Have You or Your Children Been Exposed to Lead-Based Paint Hazards?

Is Your Home at Risk?   Find a Lead Safe Contractor

Lead is a toxic metal and exposure often occurs with no obvious symptoms. It can be harmful to both adults and children. According to the CDC, at least 4 million households have children living in them that are at risk of being exposed to high levels of lead. Since 2013, North Carolina has identified more than 4,000 children with elevated blood lead levels. But lead poisoning is preventable -- a simple blood test is all it takes.

If your home was built prior to 1978, you and your family may be at risk for lead exposure. All paint and other surface coatings in pre-1978 housing are assumed to contain lead unless otherwise tested by an NC certified renovator, inspector, or risk assessor. Find out if your home is a high risk for lead exposure. 

Protect Your Children from Lead Exposure

When it comes to lead there is no safe amount. Act early and get your child tested - ask your child’s health care provider today! There is NO known safe blood lead level. Children 1-2 years old are at highest risk because of rapid brain development at that age. 

Lead can cause:

  • learning disabilities
  • behavioral problems
  • at very high levels: seizures, coma, and even death can occur.

Protecting children from exposure to lead is important to lifelong good health. Asking your health care provider to perform a blood lead test is the only sure way to determine if a child has been exposed to lead.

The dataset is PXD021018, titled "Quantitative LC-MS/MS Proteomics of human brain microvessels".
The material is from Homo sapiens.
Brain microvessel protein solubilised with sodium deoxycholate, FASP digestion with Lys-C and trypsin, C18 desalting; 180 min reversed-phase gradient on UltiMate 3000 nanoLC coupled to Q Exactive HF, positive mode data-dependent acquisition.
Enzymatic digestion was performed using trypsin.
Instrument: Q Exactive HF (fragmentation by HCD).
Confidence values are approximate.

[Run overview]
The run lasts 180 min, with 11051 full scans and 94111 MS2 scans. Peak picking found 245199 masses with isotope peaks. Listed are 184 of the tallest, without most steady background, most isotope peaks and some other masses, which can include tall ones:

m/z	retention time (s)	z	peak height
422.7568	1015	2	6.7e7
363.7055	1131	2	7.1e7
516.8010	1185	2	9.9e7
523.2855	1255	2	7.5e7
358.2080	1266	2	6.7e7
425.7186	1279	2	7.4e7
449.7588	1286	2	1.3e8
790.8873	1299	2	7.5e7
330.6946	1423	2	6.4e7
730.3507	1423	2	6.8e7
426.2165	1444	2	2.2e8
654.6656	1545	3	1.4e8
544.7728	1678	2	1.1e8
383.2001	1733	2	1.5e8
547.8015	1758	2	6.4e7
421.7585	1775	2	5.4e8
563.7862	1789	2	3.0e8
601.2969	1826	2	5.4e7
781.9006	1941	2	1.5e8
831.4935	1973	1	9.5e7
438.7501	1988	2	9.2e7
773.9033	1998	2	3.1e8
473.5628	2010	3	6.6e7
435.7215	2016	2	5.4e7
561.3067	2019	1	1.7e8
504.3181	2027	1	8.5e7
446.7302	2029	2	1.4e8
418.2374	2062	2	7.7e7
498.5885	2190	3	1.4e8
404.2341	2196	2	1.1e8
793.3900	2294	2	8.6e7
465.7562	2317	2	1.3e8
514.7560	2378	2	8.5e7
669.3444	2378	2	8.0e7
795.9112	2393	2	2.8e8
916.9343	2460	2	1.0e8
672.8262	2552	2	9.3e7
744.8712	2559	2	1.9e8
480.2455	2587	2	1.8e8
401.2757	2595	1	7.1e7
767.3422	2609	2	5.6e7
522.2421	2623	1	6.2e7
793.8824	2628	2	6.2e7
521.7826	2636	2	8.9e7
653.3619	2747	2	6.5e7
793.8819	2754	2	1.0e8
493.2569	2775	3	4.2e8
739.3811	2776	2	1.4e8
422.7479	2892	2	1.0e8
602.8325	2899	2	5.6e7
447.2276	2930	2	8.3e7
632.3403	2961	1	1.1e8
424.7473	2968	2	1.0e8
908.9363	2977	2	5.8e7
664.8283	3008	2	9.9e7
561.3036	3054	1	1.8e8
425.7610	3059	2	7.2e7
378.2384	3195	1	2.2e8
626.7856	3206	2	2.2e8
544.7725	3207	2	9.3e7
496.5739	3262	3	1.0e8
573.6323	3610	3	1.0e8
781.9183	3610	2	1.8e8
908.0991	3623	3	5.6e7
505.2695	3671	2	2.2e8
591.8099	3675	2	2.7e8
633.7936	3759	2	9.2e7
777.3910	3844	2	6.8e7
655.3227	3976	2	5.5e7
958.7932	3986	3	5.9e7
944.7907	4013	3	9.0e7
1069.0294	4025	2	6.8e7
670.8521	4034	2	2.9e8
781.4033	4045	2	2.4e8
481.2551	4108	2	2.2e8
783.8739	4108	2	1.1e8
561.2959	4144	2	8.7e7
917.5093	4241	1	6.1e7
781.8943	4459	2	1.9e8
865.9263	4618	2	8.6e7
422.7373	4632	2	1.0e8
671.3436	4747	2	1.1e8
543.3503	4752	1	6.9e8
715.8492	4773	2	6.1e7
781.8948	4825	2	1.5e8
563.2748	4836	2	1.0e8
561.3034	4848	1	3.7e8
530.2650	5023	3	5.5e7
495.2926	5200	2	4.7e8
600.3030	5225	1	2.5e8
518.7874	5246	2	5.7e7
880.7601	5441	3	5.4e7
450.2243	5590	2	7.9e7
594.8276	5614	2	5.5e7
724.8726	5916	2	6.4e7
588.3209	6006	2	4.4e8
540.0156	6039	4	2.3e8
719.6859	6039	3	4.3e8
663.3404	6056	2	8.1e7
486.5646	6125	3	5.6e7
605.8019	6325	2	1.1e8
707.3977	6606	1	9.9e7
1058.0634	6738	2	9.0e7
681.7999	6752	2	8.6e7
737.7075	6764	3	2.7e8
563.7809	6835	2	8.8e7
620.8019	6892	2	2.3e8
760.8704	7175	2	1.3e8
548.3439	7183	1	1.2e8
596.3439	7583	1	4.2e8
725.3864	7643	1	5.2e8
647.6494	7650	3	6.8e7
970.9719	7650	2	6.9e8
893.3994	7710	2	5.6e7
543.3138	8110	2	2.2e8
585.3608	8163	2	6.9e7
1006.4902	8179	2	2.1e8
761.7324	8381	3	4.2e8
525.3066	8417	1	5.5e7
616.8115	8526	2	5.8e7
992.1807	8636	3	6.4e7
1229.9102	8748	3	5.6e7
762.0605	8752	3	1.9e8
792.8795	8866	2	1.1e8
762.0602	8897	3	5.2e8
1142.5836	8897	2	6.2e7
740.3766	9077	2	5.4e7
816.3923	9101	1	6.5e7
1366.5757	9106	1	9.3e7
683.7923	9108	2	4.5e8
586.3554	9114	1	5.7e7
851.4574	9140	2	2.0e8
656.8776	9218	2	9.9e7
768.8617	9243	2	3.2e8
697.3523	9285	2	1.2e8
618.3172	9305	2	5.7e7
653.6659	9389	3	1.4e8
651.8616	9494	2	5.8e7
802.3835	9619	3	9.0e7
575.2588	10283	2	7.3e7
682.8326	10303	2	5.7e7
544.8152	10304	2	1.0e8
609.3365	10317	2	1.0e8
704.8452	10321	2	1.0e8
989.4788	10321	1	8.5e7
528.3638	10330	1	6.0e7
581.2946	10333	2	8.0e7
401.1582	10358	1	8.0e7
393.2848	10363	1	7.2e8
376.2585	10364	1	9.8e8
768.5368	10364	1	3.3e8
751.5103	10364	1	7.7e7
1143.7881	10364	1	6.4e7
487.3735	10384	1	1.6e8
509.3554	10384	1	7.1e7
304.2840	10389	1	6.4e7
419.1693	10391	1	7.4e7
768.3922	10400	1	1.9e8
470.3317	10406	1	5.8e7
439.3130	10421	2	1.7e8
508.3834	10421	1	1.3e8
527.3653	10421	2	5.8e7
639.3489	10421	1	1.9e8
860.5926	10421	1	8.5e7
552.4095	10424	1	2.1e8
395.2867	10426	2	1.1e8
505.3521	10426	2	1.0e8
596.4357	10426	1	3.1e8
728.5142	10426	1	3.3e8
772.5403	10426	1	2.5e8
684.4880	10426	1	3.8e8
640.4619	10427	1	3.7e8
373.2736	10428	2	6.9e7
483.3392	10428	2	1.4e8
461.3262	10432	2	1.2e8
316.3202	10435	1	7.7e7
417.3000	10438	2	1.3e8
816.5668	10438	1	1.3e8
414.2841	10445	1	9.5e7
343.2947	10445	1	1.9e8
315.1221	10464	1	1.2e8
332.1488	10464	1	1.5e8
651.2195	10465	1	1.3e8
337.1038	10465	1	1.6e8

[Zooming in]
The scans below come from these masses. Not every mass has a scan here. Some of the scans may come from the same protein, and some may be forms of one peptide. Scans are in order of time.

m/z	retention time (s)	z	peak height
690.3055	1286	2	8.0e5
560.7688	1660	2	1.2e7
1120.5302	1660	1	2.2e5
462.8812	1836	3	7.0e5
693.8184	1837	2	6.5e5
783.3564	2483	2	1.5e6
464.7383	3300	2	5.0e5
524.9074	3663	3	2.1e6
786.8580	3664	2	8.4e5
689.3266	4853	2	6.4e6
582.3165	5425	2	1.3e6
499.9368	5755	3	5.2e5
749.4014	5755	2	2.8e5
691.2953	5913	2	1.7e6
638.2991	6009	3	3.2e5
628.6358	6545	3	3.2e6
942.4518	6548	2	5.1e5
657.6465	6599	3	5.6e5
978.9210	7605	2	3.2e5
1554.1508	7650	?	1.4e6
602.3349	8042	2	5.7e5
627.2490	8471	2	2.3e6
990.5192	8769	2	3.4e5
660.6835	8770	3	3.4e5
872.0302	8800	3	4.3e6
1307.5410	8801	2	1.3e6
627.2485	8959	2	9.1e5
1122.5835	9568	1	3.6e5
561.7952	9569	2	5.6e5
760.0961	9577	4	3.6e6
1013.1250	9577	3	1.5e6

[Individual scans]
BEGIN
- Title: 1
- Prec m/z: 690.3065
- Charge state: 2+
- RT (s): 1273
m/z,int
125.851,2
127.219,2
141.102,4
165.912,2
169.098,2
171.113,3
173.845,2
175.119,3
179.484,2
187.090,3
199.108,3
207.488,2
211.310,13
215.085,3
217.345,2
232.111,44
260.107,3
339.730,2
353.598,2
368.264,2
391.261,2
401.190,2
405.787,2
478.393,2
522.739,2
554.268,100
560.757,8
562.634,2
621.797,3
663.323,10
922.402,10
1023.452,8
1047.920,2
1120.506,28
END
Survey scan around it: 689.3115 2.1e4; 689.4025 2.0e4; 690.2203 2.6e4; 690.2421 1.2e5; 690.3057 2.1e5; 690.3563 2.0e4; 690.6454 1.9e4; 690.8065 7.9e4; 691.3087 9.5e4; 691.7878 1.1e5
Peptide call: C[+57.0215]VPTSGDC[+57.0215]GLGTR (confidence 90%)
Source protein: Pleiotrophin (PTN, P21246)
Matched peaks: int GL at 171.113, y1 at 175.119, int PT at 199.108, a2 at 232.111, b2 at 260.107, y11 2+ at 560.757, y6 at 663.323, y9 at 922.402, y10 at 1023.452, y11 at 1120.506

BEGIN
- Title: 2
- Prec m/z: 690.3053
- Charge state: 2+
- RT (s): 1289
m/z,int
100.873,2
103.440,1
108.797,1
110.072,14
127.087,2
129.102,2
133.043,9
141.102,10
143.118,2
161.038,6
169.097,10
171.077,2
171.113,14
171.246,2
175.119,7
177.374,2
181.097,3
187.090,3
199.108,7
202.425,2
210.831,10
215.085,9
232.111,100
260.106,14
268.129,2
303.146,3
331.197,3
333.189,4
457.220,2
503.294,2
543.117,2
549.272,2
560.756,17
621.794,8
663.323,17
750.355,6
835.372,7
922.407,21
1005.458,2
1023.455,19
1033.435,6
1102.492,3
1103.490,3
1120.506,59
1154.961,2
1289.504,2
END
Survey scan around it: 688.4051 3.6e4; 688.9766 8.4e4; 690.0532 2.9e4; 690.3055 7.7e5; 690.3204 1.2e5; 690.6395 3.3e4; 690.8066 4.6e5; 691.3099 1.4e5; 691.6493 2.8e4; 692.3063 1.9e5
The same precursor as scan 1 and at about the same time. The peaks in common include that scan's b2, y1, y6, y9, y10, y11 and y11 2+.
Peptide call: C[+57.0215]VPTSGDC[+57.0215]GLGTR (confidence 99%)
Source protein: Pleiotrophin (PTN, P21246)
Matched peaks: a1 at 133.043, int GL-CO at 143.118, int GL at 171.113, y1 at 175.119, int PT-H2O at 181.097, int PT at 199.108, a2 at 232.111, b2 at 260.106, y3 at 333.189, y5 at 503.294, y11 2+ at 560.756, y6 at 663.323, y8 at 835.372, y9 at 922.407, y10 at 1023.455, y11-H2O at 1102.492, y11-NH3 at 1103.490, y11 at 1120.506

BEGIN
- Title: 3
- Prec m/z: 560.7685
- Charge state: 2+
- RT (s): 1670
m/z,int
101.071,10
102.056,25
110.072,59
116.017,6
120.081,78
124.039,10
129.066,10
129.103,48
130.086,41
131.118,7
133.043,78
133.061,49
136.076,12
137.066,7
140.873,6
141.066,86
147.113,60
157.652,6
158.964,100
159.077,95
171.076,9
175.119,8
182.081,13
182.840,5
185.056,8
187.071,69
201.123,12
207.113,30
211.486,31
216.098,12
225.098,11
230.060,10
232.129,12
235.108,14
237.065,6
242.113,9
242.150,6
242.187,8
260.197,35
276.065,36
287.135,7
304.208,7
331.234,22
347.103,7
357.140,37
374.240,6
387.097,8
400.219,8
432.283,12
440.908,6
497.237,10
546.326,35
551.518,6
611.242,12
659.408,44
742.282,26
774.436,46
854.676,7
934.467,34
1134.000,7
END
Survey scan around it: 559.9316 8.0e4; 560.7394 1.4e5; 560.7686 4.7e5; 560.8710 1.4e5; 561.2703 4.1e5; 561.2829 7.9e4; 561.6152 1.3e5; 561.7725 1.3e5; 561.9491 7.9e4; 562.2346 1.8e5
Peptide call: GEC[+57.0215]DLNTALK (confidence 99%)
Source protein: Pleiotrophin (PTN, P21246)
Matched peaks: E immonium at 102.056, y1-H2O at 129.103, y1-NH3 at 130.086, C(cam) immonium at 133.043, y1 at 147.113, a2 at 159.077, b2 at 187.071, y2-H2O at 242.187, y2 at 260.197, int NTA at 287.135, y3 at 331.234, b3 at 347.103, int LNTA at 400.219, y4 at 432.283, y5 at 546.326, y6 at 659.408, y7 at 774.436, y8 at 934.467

Children are exposed to lead primarily because of exposure to lead-based paint in poor condition and lead-contaminated dust and soil found in housing built before 1978. Call the N.C. Childhood Lead Poisoning Prevention Hotline at 1-888-774-0071 for other sources of lead exposure.

Find out the five things you can do to lower your child’s lead exposure and learn more from Lead Free NC.

 

 

 

 

 

Lower Your Risk During Construction or Renovation

Control lead before you renovate or paint. Common renovation activities may create lead-based paint hazards such as dust, contaminated soil and paint chips. These can be harmful to children and adults and exposure often occurs with no obvious signs or symptoms.

Learn how to renovate safely

  • Have your home tested
  • Contain the work area
  • Protect yourself
  • Minimize dust
  • Keep it clean & control waste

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Find or become an NC Certified Lead Renovator

Worried about lead in your home? Search for an NC Certified Lead Renovator in your area. Contractors who are not certified can find more information about the Renovation, Repair and Painting (RRP) Program.

Learn more from the Health Hazards Control Unit and the Lead Hazard Management Program and send your questions to general.hhcu@dhhs.nc.gov.